Tiger Global is in advanced stages of talks to lead a $100 million round in Apna, according to four sources familiar with the matter. The proposed terms value the startup at over $1 billion, the sources said.

The round hasn’t closed yet, so terms of the deal may change, some of the sources cautioned.

If the round materializes, Apna will become the youngest Indian startup to attain the much-coveted unicorn status. The startup, which launched its app in December 2019, was valued at $570 million in its Series B financing round in June this year. It will also be the third financing round Apna would have secured in a span of less than seven months.

Tiger Global, an existing investor in Apna, didn’t respond to a request for comment earlier this month. Apna founder and chief executive Nirmit Parikh, an Apple alum, declined to comment on Tuesday.

Indian cities are home to hundreds of millions of low-skilled workers who hail from villages in search of work. Many of them have lost their jobs amid the coronavirus pandemic that has slowed several economic activities in the world’s second-largest internet market.

Apna, whose name is inspired from a 2019 Bollywood song, is building a scalable networking infrastructure so that these workers can connect to the right employers and secure jobs. On its eponymous Android app, users also upskill themselves, review their interview skills and become eligible for more jobs.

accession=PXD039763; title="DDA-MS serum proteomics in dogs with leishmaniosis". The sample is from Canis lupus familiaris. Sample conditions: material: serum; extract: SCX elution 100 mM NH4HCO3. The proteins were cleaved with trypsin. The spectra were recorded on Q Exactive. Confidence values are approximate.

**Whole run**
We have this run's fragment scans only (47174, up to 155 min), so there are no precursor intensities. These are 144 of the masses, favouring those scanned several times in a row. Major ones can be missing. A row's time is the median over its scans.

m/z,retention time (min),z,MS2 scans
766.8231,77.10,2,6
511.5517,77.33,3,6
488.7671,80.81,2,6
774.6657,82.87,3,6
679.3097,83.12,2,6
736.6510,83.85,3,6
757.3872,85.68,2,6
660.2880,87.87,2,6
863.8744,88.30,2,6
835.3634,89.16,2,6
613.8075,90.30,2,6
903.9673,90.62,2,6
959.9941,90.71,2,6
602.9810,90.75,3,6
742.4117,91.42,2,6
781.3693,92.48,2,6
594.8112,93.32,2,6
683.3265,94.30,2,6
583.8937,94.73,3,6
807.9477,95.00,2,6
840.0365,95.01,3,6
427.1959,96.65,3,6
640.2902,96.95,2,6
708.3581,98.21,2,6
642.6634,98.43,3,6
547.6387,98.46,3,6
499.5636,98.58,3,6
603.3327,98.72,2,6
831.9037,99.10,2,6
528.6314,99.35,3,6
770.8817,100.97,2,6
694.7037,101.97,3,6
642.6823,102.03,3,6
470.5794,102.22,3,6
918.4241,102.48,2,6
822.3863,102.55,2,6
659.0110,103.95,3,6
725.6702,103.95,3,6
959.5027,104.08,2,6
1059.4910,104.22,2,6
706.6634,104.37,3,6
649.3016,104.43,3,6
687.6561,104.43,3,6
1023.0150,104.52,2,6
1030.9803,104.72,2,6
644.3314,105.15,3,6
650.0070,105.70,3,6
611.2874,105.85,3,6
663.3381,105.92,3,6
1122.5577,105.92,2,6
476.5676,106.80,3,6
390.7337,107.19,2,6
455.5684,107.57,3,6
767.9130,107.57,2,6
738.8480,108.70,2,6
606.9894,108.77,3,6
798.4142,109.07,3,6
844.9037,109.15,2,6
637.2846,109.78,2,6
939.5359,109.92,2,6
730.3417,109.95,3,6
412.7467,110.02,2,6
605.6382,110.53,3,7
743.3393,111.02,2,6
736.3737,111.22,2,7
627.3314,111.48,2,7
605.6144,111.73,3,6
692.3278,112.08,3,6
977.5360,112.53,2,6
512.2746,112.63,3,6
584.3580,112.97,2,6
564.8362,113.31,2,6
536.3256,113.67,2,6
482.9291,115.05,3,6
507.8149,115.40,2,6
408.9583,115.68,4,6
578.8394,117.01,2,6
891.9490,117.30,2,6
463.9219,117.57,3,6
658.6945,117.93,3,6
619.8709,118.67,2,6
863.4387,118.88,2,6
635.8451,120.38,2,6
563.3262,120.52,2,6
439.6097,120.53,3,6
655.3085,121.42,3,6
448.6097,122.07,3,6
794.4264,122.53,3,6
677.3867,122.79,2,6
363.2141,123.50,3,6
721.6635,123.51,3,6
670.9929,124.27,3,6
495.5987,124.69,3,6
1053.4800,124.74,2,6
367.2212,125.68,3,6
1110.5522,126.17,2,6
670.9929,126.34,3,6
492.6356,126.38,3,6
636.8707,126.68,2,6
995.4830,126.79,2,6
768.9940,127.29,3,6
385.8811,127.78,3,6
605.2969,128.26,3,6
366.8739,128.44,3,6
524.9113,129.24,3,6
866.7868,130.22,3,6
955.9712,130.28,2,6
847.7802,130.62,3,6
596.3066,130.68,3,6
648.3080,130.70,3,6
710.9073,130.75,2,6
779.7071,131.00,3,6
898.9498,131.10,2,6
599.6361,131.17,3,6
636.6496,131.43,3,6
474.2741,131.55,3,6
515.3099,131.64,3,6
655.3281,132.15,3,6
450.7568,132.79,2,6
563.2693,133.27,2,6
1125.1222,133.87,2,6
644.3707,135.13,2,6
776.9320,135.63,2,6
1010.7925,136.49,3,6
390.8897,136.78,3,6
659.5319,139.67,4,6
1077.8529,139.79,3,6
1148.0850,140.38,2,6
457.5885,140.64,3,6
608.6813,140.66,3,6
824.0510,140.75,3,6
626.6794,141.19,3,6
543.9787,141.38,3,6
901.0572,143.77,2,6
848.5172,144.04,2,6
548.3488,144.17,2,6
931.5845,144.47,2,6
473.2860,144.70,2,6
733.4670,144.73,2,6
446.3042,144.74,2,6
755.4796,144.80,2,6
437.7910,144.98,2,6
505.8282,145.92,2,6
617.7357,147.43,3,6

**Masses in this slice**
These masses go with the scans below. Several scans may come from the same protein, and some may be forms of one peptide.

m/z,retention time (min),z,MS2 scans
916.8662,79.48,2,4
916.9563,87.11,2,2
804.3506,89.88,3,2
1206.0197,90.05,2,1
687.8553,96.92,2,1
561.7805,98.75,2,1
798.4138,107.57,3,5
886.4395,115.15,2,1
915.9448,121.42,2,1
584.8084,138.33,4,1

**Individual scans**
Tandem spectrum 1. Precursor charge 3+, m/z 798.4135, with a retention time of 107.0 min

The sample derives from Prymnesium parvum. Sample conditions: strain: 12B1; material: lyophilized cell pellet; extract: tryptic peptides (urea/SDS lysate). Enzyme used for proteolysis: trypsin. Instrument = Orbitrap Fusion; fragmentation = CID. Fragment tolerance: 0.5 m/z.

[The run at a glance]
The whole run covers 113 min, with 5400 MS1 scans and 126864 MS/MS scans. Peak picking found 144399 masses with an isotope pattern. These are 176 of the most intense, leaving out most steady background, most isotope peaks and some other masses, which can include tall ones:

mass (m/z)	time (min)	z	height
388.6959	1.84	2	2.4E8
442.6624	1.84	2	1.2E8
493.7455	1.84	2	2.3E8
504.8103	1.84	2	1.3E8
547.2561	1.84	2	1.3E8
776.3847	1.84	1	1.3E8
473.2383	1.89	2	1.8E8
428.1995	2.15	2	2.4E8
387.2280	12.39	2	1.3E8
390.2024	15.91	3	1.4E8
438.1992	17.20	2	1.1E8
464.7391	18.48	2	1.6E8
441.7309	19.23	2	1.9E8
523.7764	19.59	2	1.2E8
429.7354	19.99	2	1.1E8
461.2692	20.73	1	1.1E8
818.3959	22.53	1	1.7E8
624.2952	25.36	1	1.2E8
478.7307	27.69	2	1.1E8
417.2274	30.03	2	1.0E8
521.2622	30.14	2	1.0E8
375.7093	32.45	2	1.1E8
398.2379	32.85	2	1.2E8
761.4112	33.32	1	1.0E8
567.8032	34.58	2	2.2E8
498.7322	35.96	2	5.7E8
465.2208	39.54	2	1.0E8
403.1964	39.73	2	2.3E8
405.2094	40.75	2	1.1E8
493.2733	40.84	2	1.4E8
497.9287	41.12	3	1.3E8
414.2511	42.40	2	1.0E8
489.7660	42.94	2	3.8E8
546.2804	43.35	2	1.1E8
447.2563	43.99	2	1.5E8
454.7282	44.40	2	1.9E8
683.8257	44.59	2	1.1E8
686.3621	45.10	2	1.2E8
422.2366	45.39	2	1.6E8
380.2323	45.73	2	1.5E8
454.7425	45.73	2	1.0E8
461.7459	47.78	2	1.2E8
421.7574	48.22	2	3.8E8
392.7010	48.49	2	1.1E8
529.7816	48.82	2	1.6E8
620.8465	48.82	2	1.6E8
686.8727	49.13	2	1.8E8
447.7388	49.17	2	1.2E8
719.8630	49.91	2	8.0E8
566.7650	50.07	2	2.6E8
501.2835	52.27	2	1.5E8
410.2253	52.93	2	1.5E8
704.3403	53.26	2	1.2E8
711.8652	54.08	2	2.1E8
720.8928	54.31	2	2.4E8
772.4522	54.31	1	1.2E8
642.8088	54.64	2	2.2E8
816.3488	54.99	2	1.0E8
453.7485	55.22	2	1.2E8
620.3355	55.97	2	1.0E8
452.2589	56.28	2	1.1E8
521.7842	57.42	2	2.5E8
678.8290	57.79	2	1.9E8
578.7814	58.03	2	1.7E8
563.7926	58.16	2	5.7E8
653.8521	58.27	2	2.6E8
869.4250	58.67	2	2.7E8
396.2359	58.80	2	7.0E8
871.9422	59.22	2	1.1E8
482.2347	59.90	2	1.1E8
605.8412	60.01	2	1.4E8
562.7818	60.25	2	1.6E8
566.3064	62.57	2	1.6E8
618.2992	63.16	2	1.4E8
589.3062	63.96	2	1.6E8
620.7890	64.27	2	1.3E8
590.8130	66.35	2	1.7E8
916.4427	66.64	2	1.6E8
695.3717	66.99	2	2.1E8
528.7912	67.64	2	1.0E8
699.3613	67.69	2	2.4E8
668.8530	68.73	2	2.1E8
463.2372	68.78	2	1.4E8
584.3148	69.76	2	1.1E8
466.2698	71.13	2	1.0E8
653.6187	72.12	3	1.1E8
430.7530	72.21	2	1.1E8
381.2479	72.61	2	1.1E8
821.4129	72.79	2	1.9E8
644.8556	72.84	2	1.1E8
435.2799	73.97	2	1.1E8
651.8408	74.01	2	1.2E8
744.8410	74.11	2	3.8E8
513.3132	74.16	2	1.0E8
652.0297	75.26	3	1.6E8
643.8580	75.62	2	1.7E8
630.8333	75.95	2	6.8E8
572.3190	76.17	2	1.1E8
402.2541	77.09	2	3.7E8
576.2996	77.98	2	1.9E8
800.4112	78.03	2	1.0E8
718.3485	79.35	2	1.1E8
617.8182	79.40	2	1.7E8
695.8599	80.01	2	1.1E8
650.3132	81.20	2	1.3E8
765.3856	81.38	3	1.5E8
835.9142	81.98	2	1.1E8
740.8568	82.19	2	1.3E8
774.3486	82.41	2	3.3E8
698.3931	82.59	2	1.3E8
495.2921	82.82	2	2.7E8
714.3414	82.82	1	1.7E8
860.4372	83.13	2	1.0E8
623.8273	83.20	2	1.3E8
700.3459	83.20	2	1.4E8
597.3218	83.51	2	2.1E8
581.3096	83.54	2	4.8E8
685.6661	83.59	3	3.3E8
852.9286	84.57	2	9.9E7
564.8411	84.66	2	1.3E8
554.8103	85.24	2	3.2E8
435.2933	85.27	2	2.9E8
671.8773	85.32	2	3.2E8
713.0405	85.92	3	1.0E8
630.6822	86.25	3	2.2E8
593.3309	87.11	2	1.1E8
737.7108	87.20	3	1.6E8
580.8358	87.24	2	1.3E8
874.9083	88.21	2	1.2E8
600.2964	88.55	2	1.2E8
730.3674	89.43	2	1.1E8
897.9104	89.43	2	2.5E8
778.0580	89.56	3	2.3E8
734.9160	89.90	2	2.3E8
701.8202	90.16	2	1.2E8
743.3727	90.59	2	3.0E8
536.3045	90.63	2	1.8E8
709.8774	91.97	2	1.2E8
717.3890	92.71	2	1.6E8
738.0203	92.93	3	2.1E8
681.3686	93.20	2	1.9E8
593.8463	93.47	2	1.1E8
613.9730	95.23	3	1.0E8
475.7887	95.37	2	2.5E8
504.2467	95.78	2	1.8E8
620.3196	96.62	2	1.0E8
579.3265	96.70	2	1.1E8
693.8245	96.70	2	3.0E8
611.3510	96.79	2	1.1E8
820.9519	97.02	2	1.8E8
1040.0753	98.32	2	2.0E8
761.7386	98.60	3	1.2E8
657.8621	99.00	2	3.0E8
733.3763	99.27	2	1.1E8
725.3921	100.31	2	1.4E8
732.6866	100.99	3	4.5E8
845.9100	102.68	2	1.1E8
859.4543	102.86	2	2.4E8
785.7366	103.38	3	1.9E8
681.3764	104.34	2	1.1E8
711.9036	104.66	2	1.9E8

As of June this year, Apna had amassed over 10 million users and was facilitating more than 15 million job interviews each month. All jobs listed on the Apna platform are verified by the startup and free of cost for the candidates.

The startup has also partnered with some of India’s leading public and private organizations and is providing support to the Ministry of Minority Affairs of India, National Skill Development Corporation and UNICEF YuWaah to provide better skilling and job opportunities to candidates.